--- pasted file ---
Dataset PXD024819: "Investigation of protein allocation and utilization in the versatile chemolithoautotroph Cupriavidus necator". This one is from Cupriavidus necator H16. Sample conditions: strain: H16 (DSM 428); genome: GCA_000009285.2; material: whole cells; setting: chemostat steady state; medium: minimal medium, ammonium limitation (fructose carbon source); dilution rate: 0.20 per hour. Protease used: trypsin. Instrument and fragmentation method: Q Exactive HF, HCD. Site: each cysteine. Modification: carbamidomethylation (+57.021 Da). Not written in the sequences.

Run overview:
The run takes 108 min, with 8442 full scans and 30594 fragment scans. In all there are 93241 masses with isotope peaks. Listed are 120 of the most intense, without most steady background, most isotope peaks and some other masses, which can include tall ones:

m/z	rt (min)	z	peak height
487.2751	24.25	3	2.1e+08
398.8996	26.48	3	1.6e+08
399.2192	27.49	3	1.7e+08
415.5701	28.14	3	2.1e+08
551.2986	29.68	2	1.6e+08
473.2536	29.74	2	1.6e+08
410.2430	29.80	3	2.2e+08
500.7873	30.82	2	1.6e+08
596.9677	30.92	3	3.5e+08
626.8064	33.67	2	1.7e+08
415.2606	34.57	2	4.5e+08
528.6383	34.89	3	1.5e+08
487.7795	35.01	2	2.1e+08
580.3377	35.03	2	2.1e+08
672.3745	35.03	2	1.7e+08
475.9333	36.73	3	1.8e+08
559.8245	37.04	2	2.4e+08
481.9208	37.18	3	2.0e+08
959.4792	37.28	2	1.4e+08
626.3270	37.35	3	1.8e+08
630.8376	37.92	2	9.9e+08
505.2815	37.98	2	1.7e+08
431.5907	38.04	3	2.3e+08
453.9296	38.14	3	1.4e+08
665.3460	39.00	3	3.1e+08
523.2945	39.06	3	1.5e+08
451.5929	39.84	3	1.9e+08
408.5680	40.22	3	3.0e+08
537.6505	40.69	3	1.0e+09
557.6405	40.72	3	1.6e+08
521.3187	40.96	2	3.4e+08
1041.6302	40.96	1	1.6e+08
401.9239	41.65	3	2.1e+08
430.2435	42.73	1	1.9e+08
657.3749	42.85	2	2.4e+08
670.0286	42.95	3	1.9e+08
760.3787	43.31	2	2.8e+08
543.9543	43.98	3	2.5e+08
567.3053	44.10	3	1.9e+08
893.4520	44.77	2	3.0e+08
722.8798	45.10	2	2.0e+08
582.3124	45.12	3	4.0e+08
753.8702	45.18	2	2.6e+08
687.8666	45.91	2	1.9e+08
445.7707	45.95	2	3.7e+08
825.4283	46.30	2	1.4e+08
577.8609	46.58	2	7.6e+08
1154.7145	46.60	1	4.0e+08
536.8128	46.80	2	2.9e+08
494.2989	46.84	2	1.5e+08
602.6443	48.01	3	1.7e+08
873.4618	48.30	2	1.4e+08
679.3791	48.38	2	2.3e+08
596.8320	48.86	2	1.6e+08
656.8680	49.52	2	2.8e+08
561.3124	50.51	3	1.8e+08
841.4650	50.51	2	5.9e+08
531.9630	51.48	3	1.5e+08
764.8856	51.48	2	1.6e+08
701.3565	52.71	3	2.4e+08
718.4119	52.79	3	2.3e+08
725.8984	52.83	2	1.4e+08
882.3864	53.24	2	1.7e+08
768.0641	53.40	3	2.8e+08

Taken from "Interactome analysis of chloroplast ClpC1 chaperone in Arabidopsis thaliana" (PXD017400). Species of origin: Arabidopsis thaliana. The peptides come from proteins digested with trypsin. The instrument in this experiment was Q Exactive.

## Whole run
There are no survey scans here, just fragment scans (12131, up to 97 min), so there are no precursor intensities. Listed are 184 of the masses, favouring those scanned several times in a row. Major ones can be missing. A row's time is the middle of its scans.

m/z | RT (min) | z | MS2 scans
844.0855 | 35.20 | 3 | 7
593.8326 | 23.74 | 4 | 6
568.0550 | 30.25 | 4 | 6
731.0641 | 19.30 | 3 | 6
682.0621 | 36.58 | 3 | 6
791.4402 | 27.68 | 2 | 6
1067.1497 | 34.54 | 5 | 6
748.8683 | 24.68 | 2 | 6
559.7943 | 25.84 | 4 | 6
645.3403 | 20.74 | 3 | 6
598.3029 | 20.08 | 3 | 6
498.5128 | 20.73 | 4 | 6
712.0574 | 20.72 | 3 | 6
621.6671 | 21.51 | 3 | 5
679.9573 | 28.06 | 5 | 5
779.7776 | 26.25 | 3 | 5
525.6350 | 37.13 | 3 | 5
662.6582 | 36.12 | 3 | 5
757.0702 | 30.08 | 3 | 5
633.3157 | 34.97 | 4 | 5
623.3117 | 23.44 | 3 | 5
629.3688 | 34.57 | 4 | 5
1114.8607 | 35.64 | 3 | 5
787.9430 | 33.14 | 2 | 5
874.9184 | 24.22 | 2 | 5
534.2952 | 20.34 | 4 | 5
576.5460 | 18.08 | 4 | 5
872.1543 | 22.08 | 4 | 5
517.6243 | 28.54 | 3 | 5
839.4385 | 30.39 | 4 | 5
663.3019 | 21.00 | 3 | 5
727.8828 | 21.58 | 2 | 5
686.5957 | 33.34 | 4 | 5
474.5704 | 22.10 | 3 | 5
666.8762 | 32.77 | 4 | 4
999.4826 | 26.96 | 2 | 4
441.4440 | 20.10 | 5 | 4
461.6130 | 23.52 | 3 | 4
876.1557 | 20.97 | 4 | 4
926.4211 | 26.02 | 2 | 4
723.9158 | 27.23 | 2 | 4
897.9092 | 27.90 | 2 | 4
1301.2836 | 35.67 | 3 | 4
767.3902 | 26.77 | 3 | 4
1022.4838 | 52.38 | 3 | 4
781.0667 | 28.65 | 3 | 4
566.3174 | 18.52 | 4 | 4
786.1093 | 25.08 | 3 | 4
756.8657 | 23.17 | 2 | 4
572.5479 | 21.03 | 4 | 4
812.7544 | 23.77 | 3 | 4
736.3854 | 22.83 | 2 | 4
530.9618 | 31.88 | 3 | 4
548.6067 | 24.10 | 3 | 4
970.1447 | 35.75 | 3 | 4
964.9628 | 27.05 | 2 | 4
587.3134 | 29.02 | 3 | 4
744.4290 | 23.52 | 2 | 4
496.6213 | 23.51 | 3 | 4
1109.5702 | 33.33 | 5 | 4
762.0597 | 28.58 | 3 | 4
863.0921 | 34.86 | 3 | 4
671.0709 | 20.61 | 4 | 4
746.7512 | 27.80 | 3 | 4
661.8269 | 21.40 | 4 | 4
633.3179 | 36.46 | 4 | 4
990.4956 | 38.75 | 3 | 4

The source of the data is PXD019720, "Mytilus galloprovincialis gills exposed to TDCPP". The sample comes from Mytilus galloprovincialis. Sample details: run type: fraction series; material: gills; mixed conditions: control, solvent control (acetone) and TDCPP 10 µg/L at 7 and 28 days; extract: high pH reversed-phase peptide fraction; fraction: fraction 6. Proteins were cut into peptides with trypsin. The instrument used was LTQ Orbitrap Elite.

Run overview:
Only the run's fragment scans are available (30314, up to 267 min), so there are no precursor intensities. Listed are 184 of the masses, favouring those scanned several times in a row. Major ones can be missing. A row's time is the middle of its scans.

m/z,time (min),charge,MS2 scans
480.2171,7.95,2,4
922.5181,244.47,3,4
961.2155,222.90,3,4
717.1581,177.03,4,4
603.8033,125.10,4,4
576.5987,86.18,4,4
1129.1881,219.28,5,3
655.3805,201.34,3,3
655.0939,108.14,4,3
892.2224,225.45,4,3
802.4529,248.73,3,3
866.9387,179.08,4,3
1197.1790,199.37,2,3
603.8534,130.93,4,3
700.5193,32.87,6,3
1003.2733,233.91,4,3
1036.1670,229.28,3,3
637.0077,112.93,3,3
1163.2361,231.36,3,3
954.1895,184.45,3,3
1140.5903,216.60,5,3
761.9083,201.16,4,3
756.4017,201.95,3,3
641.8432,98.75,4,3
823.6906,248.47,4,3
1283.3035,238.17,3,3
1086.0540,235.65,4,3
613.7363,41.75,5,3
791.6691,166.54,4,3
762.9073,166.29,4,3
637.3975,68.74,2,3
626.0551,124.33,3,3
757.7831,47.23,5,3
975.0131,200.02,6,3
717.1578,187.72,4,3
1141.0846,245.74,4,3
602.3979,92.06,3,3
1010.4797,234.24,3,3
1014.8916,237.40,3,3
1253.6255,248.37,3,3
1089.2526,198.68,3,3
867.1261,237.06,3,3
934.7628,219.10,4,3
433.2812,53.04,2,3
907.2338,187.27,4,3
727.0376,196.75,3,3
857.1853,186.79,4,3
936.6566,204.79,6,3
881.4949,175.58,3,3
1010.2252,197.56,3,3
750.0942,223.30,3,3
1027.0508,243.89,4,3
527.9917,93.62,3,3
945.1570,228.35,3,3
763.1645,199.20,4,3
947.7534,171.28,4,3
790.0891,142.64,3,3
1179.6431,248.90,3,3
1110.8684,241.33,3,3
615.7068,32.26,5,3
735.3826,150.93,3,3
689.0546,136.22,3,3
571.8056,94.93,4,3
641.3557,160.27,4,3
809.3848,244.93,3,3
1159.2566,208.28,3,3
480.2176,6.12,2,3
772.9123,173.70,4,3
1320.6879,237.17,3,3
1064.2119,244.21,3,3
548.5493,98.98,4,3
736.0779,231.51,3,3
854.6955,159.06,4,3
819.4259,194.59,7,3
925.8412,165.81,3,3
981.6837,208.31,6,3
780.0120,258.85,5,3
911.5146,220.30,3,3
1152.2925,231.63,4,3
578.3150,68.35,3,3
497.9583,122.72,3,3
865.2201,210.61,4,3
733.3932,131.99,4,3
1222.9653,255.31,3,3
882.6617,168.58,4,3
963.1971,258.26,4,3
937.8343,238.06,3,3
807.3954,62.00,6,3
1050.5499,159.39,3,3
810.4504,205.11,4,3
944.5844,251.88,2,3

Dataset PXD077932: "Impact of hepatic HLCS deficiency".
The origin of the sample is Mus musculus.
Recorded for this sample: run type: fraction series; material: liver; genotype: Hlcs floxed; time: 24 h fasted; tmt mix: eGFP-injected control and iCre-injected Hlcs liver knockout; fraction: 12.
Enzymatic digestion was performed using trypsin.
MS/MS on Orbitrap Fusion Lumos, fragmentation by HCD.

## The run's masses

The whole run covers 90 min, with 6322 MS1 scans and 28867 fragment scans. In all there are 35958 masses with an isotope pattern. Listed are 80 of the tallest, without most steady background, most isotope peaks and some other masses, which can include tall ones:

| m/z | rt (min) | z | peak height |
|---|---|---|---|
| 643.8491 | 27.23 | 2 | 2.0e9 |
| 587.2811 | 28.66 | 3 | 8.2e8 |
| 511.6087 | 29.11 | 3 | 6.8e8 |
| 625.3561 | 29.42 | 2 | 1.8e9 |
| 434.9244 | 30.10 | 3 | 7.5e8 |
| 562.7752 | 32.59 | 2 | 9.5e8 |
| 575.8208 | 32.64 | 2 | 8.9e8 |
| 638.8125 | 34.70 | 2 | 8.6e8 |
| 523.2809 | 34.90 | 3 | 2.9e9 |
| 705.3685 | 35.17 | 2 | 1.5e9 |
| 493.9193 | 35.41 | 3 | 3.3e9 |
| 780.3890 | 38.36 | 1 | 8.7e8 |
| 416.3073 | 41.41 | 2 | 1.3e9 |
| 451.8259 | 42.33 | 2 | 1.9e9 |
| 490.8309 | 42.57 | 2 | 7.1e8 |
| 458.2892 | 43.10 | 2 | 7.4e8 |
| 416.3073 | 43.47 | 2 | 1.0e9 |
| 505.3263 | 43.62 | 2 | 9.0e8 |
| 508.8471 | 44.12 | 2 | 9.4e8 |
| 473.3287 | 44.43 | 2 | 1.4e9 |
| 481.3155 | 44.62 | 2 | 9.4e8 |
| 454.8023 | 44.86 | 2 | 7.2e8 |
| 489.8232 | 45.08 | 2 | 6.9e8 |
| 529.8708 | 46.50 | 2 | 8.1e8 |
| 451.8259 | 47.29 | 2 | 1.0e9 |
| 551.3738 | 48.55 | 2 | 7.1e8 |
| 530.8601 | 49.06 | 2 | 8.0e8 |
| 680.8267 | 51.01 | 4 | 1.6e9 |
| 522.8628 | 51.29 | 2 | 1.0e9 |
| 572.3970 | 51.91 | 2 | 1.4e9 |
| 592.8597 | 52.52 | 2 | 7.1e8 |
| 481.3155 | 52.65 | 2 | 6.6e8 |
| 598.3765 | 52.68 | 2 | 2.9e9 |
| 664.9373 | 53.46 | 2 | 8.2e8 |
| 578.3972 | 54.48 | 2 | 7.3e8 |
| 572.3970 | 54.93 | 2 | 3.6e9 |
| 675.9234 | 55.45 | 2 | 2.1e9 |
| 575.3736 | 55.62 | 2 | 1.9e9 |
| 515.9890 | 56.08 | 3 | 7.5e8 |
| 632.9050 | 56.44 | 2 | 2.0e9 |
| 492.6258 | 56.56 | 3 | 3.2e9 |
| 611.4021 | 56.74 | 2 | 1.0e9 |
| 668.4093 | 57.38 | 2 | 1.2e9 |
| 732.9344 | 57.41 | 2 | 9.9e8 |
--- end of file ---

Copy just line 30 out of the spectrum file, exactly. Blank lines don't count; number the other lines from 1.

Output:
523.2945	39.06	3	1.5e+08